Thursday, January 24, 2013

Diary of an Aspiring Stylist: Post-Shoot Debrief
Creative Direction

After taking a break over the holidays to relax and spend time with family, I'm finally getting back into the swing of things for my styling alter ego.

I had a lovely chat with a local photographer a few weeks ago. We talked about what fashion and photography meant to us and what we wanted to get out of future projects. I was thrilled to shoot with him, and he allowed me to take on a major role with him in the creative process for the shoot.

We started with some inspiration. He's a big fan of Pinterest, so we had some shared boards where we shared some of our favorite editorials, photos and fashion. We brainstormed some themes and decided on one that we thought would work within our short timeframe.

The make-up area with a reference photo pulled up on an iPad.
I've actually been wanting to do an androgynous shoot since I started styling, but as I've mentioned before, it's not exactly a popular look. (This is obviously a recurring theme for me this month, as made evident by my Men's Fashion Week recap.) He was totally on board with it though, so that's what we decided to start with for our first shoot together. Casting our model was a cinch - we found a model with strong features who was also beautiful and feminine.

During make-up application and hairstyling the photographer and I explored the studio props and the surrounding area. I knew with androgynous looks I wanted a serious vibe, and I started gravitating toward industrial pieces.  There were a lot of rundown, industrial-looking places within walking distance from the studio that seemed to fit with the props and backdrops I had favored, too. 

The photographer was insistent that he "[didn't] just want pretty pictures". He felt very passionately about editorials telling a story, and he viewed it as a true art, which was truly awesome to see and be a part of. Looking at the beaten up surroundings and how corporate our menswear was, the story started coming together on its own. Our model played the role of the wealthy, cutthroat entrepreneur that profited from selling out and destroying her companies and her employees' livelihoods. What helped was the timelessness of the settings, men's apparel, and the concept of the corrupt executive taking advantage of those beneath him.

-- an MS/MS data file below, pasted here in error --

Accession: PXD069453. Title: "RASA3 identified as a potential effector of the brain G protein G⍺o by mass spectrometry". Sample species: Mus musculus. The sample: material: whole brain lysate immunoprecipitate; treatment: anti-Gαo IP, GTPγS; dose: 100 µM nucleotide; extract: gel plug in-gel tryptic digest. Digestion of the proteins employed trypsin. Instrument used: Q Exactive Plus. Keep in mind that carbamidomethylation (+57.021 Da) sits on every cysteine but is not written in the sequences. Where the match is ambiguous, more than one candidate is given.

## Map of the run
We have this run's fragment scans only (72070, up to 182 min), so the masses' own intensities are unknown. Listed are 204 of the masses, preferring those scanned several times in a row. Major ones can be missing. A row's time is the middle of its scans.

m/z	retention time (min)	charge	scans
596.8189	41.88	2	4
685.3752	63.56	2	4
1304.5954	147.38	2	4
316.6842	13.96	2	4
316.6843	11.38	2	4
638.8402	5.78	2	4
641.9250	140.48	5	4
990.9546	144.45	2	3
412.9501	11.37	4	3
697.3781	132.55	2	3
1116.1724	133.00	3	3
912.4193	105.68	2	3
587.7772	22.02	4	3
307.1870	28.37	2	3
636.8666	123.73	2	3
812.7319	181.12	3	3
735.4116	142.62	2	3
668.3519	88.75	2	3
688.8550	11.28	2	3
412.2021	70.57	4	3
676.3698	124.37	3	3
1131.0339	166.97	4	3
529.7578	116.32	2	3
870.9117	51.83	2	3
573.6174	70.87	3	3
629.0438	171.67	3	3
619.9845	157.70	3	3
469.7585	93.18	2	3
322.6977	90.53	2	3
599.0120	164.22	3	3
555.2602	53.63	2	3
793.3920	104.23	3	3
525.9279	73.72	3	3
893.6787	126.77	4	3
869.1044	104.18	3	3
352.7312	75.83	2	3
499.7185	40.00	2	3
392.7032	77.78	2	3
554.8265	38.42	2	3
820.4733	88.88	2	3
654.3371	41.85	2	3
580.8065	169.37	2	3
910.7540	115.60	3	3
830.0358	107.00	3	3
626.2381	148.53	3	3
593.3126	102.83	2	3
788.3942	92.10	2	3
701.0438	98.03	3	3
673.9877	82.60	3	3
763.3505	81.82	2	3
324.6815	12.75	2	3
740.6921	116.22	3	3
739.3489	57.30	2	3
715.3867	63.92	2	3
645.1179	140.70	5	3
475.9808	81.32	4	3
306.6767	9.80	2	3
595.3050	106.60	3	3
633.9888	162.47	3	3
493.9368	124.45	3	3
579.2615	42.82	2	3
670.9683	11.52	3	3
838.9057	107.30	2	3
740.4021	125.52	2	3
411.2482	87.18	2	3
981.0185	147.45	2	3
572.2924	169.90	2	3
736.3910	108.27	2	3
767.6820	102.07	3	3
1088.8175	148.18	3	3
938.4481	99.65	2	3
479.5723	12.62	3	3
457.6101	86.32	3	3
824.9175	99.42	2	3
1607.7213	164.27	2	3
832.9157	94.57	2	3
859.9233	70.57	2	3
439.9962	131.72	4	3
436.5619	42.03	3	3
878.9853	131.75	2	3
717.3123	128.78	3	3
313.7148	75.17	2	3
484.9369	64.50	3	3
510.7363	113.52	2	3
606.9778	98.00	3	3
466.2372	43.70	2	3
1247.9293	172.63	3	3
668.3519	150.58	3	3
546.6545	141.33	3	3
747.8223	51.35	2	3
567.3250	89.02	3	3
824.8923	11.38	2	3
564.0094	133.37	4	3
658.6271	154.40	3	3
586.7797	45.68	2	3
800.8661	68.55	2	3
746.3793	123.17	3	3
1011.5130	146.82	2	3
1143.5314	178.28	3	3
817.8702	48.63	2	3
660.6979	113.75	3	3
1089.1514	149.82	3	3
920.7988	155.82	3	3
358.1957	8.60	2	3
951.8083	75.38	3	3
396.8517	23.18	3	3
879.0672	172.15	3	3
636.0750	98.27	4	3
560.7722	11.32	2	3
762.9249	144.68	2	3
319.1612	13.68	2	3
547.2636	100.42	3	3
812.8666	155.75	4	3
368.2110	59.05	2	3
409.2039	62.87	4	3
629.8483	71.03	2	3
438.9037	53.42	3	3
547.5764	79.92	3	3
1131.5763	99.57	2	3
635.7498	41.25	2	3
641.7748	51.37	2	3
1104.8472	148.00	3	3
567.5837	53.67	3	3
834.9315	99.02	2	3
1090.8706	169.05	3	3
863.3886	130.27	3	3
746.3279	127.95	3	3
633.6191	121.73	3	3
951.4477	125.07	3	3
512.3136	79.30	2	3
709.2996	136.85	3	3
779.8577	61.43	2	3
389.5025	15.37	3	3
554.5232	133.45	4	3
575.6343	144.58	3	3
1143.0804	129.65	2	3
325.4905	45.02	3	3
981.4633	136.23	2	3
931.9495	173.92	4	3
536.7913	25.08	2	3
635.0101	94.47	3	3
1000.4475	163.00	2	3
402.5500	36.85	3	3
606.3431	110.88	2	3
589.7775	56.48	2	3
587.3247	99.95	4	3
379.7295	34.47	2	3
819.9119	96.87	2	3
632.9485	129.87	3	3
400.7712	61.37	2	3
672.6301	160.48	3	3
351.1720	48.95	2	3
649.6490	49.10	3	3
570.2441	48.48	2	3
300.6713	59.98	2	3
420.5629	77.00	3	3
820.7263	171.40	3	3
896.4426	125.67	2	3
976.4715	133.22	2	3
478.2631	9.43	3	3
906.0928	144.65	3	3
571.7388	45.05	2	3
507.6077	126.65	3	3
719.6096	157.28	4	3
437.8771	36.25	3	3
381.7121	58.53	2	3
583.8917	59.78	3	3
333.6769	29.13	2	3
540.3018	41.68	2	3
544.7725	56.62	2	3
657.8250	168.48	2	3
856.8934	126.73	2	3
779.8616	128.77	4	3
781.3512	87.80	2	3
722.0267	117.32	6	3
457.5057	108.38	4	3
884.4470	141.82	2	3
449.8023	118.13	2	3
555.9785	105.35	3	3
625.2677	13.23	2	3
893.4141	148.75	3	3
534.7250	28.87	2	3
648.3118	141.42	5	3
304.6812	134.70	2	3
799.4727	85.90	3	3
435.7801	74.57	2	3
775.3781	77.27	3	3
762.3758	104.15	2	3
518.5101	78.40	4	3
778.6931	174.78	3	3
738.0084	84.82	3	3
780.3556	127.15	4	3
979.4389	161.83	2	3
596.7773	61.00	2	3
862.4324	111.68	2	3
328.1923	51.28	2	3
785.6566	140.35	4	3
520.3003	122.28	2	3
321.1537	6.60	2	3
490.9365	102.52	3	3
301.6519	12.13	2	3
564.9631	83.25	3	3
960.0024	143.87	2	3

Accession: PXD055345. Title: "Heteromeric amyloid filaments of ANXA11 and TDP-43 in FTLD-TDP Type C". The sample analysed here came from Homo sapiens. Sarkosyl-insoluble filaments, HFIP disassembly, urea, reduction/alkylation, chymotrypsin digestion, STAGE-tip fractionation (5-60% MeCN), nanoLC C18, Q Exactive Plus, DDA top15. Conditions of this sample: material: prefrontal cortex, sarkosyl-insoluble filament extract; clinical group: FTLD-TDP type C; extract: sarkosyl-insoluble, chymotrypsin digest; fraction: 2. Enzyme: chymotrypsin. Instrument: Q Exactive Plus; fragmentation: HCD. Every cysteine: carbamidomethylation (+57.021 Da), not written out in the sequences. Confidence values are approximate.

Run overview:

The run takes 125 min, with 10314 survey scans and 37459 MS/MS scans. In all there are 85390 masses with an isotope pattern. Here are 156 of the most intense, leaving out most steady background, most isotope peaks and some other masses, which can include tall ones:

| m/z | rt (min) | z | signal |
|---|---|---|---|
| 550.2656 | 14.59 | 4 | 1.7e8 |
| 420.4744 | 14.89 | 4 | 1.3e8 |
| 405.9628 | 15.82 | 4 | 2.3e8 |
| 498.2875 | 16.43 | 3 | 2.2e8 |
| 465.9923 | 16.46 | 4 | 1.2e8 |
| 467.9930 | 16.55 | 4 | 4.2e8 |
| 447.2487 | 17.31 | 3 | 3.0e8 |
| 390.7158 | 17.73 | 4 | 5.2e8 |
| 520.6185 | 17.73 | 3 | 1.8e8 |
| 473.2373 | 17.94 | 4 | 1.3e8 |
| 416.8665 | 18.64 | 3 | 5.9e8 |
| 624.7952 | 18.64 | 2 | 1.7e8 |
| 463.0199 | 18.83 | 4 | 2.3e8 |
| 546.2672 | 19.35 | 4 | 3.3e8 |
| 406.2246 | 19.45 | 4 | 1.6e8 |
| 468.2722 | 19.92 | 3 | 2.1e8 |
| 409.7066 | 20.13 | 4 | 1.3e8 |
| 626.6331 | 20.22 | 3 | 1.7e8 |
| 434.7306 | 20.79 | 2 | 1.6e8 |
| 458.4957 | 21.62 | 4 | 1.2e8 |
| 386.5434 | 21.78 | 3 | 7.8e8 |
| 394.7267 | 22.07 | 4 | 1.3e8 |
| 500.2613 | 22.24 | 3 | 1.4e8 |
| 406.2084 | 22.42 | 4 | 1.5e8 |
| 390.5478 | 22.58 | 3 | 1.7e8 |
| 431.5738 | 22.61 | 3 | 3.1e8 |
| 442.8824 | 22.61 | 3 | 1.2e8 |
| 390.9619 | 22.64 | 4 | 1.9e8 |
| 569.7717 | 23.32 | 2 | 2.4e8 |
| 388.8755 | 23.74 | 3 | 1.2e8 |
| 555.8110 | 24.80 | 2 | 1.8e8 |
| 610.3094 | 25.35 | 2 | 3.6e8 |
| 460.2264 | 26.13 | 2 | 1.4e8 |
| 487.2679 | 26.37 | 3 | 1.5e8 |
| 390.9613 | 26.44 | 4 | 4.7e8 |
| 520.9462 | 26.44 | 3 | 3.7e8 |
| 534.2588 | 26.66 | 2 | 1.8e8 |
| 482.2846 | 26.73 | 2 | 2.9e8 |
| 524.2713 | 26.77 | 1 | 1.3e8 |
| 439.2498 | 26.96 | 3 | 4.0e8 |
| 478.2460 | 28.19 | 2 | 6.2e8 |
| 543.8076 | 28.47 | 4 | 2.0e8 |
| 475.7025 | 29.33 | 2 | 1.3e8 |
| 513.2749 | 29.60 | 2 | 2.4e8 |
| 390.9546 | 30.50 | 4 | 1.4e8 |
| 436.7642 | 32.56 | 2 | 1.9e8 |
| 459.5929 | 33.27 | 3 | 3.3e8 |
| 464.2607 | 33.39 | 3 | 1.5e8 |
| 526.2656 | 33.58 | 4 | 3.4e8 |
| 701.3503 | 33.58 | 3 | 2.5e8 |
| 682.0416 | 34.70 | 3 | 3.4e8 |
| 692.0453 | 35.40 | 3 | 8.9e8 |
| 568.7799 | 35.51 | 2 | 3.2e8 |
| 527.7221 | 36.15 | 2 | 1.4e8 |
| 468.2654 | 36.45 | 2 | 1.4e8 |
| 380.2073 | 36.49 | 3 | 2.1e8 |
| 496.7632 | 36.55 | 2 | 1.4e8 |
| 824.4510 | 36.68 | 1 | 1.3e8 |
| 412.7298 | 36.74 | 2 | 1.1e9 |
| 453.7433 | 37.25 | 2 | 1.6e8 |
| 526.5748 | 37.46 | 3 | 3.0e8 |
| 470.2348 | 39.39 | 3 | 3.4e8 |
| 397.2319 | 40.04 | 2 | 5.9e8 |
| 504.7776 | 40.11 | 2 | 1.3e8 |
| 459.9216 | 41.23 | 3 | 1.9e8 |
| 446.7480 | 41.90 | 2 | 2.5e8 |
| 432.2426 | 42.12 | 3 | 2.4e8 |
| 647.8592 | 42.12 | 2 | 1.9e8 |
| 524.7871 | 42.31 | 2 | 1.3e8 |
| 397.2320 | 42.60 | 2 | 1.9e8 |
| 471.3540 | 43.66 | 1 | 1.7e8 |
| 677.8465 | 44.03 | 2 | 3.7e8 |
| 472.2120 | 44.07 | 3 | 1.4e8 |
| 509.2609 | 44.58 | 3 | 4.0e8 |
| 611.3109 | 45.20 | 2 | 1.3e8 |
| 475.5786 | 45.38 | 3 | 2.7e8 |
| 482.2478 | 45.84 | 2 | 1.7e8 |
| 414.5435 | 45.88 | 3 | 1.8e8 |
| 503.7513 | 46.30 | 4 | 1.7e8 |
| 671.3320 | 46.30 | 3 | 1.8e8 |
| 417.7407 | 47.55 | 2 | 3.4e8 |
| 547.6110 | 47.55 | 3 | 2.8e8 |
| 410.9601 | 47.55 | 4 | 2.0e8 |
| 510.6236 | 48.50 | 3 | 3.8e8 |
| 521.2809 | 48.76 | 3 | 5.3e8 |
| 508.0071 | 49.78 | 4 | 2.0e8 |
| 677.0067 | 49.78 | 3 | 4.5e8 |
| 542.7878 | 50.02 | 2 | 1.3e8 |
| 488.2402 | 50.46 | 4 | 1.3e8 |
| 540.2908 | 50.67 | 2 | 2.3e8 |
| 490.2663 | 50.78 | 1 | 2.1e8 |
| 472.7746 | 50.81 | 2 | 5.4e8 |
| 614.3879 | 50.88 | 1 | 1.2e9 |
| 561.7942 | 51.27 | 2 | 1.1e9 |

Now all that was left was dressing the model and actually taking the photos. While I helped with the creative strategy, the photographer and model owned the tactical application of our idea. Her poses and expressions coupled with his eye for angles and lighting made for some photos that I can't wait to share in a few weeks!

  • Bring a book.
  • It will take one hour at the very least to get the initial makeup and hair look down. It only takes about 15 minutes to set up the wardrobe, so you'll have a ton of downtime. It's a wonderful time to chat with the team, but if you have multiple looks then you'll have multiple hours of spare time, and the other team members may be working during that time.
  • Bring your phone charger.
  • Everyone occupies themselves with their phones for a good bit of the downtime. And everyone takes and posts lots of photos during the shoot. Because of these habits, at every shoot I've done at least one person had their phone die on them.
  • Bring snacks.
  • Seriously, these things take a long time. I can't stress that enough. Every shoot I've done so far has averaged about 6 hours long, and none of them have served meals. Many shoot coordinators will provide snacks, but you'll probably want to supplement it with energy bars and beverages.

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